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Earth Day and conservation

Sat, Apr 22nd 2017 07:00 am
A sunny day on the Niagara Gorge Trail in Niagara Falls.
A sunny day on the Niagara Gorge Trail in Niagara Falls.

By Megan Hess

Special to NFP

Earth Day, April 22, is meant to be a day to spread awareness. According to the Old Farmer's Almanac, the most common way to spend Earth Day is to plant trees. Spreading awareness and being active have been the main goals of Earth Day since the very beginning.

In the 1970s, there was a Wisconsin senator named Gaylord Nelson. Imagine a massive oil spill off the coast of Santa Barbara, California. When an oil spill occurs, the oil spreads thickly over the top of the water. The inky, black mess coats birds and mammals, killing or injuring them. It doesn't take much to cause this sort of damage.

Being coated in oil will certainly stop a bird from flying, stranding them, but even a little bit of oil can destroy their natural water-proofing and insulation. This means the birds can suffer before they die.

It was an event such as this that pushed Nelson to make the protection of the environment a political issue. This was the birth of the modern environmental movement. The national level was astounding, but, in 1990, the holiday became global. Nelson was able to mobilize people from 141 countries, gathering like-minded people in their quest to save the planet.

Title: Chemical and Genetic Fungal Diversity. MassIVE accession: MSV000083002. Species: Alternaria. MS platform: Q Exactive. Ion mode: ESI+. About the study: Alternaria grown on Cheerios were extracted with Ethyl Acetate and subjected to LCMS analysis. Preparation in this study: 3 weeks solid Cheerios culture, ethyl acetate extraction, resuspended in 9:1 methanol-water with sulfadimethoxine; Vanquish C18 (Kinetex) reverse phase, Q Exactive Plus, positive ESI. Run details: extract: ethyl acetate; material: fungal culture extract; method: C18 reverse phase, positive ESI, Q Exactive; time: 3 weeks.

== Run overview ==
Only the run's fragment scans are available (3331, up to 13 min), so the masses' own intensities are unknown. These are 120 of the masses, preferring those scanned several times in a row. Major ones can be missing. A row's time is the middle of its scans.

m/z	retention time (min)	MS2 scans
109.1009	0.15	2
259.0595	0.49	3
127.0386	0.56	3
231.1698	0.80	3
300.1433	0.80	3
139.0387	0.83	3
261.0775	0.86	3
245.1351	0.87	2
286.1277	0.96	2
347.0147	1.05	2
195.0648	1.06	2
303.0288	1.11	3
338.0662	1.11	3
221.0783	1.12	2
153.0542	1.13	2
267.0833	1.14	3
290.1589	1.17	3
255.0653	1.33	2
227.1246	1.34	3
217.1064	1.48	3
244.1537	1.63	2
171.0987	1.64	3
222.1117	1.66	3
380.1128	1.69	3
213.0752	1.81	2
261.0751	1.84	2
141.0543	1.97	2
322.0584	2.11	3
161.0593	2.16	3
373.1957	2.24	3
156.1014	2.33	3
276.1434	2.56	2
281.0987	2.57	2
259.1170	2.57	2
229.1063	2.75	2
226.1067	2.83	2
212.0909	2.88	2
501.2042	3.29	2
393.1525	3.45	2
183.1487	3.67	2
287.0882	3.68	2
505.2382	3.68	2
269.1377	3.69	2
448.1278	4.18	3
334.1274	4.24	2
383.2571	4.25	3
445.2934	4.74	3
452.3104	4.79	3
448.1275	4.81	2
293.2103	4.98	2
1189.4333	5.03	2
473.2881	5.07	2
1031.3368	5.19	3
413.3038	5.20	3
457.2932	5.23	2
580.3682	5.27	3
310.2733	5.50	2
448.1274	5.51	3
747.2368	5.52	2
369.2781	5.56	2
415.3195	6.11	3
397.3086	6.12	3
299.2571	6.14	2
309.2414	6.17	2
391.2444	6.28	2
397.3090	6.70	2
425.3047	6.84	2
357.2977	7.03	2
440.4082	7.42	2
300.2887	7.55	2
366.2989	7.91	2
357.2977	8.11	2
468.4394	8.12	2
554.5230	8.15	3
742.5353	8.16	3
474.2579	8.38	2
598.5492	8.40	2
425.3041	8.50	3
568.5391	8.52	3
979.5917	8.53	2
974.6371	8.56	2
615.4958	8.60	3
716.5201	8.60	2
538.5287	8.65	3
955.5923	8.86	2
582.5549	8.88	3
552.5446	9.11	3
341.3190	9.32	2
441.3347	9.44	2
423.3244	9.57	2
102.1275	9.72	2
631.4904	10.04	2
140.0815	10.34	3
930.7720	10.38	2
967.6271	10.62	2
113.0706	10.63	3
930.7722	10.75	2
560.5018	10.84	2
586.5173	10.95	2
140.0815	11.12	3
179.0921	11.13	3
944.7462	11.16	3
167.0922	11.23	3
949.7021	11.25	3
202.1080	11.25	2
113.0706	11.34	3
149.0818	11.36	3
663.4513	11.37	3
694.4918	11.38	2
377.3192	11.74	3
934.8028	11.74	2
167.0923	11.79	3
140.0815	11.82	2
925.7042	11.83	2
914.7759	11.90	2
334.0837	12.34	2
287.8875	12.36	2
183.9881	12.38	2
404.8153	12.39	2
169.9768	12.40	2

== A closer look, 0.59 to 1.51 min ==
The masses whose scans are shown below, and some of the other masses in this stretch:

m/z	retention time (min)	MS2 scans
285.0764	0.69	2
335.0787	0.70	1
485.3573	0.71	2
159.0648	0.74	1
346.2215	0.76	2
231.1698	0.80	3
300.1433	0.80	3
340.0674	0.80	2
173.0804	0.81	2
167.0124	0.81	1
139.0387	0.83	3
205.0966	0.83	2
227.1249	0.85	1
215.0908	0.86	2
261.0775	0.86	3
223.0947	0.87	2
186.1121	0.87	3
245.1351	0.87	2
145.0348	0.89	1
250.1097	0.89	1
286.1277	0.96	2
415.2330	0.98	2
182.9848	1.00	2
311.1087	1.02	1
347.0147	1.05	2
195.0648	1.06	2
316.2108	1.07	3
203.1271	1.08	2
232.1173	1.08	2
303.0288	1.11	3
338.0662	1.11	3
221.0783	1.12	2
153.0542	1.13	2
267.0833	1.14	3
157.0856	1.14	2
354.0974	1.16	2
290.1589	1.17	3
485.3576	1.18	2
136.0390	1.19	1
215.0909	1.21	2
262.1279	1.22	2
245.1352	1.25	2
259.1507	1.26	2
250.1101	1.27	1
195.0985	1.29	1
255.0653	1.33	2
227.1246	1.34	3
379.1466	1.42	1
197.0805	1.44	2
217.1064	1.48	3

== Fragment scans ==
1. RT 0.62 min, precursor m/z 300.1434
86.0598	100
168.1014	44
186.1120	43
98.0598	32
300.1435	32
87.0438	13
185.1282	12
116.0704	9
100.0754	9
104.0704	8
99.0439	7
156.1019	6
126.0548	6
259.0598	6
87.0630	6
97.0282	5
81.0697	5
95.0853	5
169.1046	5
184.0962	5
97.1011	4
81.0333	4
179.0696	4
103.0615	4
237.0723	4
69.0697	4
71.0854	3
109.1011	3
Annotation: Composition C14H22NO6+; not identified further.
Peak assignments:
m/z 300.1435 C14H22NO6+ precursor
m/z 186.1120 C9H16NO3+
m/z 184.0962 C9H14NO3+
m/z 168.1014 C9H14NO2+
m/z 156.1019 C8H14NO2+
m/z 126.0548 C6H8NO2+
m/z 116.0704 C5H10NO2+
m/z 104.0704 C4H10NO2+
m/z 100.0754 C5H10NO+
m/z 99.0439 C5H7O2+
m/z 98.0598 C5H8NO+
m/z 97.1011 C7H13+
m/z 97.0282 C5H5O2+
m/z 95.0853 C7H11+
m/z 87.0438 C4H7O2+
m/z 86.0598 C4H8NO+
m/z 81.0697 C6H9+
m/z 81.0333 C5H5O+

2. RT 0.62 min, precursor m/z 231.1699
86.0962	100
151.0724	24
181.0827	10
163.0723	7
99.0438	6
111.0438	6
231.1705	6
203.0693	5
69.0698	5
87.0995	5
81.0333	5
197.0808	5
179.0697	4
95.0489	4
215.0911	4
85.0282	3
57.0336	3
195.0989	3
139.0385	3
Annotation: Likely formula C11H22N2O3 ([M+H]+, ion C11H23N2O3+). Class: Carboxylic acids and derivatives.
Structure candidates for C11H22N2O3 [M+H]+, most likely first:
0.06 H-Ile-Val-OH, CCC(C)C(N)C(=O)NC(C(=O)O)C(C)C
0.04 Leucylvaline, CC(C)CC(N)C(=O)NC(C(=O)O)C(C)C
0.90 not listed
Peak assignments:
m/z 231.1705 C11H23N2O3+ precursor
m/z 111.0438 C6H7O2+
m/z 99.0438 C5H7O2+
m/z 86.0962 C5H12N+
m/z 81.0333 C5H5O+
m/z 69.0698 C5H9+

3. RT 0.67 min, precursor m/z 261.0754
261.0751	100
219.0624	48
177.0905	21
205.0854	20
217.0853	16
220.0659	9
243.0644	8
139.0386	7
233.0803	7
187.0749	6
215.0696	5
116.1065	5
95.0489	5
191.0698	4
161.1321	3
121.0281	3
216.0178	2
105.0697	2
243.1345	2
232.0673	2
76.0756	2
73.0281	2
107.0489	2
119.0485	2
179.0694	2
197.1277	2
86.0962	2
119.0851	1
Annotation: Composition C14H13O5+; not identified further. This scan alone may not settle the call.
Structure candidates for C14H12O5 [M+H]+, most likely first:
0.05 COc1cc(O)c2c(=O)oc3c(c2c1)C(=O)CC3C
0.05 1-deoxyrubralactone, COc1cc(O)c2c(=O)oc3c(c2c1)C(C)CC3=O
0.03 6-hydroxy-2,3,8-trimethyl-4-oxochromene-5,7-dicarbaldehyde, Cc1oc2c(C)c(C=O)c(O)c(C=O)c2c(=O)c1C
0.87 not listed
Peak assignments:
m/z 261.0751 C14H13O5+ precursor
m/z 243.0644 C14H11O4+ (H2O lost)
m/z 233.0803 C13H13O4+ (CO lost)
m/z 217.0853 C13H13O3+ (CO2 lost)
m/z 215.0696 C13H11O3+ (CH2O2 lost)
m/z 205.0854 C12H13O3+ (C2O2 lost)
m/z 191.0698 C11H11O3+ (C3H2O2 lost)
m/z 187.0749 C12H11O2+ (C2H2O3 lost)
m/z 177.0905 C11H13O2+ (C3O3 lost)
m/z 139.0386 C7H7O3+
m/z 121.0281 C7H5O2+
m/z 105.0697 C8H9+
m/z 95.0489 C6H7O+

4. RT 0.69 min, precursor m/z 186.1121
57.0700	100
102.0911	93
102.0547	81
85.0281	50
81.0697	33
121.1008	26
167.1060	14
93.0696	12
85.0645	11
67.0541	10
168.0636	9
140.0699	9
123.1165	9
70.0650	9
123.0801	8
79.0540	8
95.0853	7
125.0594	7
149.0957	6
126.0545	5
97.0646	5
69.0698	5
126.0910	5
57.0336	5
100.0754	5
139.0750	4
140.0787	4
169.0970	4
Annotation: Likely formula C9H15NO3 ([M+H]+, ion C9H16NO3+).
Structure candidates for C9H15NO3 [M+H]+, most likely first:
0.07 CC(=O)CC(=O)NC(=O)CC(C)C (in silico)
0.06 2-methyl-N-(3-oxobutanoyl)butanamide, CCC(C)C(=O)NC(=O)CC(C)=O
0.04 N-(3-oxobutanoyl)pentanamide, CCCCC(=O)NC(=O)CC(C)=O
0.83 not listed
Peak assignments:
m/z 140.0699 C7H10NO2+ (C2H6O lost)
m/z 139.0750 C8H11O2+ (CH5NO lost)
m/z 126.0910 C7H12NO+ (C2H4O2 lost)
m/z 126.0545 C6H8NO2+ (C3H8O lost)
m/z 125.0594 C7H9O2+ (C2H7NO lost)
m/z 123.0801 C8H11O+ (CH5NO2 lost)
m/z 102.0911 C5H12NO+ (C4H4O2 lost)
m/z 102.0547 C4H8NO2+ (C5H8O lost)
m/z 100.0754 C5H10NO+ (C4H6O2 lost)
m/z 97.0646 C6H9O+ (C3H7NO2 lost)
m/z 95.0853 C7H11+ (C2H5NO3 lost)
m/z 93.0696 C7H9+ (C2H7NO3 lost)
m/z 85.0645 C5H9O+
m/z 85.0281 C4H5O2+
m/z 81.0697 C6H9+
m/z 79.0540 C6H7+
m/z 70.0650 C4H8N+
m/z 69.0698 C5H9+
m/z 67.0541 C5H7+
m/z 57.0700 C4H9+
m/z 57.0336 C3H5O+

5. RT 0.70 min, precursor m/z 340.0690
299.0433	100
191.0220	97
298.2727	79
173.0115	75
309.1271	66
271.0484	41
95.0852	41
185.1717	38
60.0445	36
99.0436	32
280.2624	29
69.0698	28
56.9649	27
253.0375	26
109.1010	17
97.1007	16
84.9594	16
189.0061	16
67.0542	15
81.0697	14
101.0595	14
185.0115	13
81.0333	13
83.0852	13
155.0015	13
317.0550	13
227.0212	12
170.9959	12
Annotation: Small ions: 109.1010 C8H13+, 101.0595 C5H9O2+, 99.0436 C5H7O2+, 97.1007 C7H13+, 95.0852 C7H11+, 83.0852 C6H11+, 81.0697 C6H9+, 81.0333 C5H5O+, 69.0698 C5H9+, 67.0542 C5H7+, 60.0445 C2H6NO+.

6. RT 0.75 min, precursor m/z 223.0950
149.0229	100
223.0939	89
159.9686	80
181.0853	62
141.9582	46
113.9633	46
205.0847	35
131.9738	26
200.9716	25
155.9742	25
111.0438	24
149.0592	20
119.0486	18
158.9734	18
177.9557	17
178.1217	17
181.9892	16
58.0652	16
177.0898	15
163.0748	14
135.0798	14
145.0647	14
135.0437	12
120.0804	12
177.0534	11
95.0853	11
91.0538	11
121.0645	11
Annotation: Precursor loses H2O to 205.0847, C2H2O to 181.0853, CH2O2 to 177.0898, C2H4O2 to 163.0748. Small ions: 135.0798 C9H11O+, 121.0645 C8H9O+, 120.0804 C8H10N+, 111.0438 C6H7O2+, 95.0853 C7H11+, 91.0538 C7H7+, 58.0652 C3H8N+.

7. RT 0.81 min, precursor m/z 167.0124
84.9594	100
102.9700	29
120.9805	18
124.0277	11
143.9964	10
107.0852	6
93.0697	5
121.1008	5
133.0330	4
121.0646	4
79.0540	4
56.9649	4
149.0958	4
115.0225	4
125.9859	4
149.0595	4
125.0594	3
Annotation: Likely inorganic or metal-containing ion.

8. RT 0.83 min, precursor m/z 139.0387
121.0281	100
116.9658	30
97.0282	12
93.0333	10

One project specifically dedicated to planting trees is from the Earth Day Network. This tree-planting initiative has grown to become The Canopy Project.

Local Groups

In the Buffalo and Niagara regions, there are many groups who share the goal of conserving the environment. One specific group is the Buffalo Niagara River Keeper. This group is all about protecting and conserving the Great Lakes and connecting people with water.

One project its members work on is the Buffalo River Restoration Project. This project aims to limit the damage done to the river. According to Buffalo Niagara River Keeper, the challenges the river faces include contaminated river sediments, poor water quality, a lack of public access, and insufficient fish and wildlife habitat. This project, which partners with several private entities, hopes to address all of these environmental issues as well as transform the river into a beneficial environmental, economic and community resource.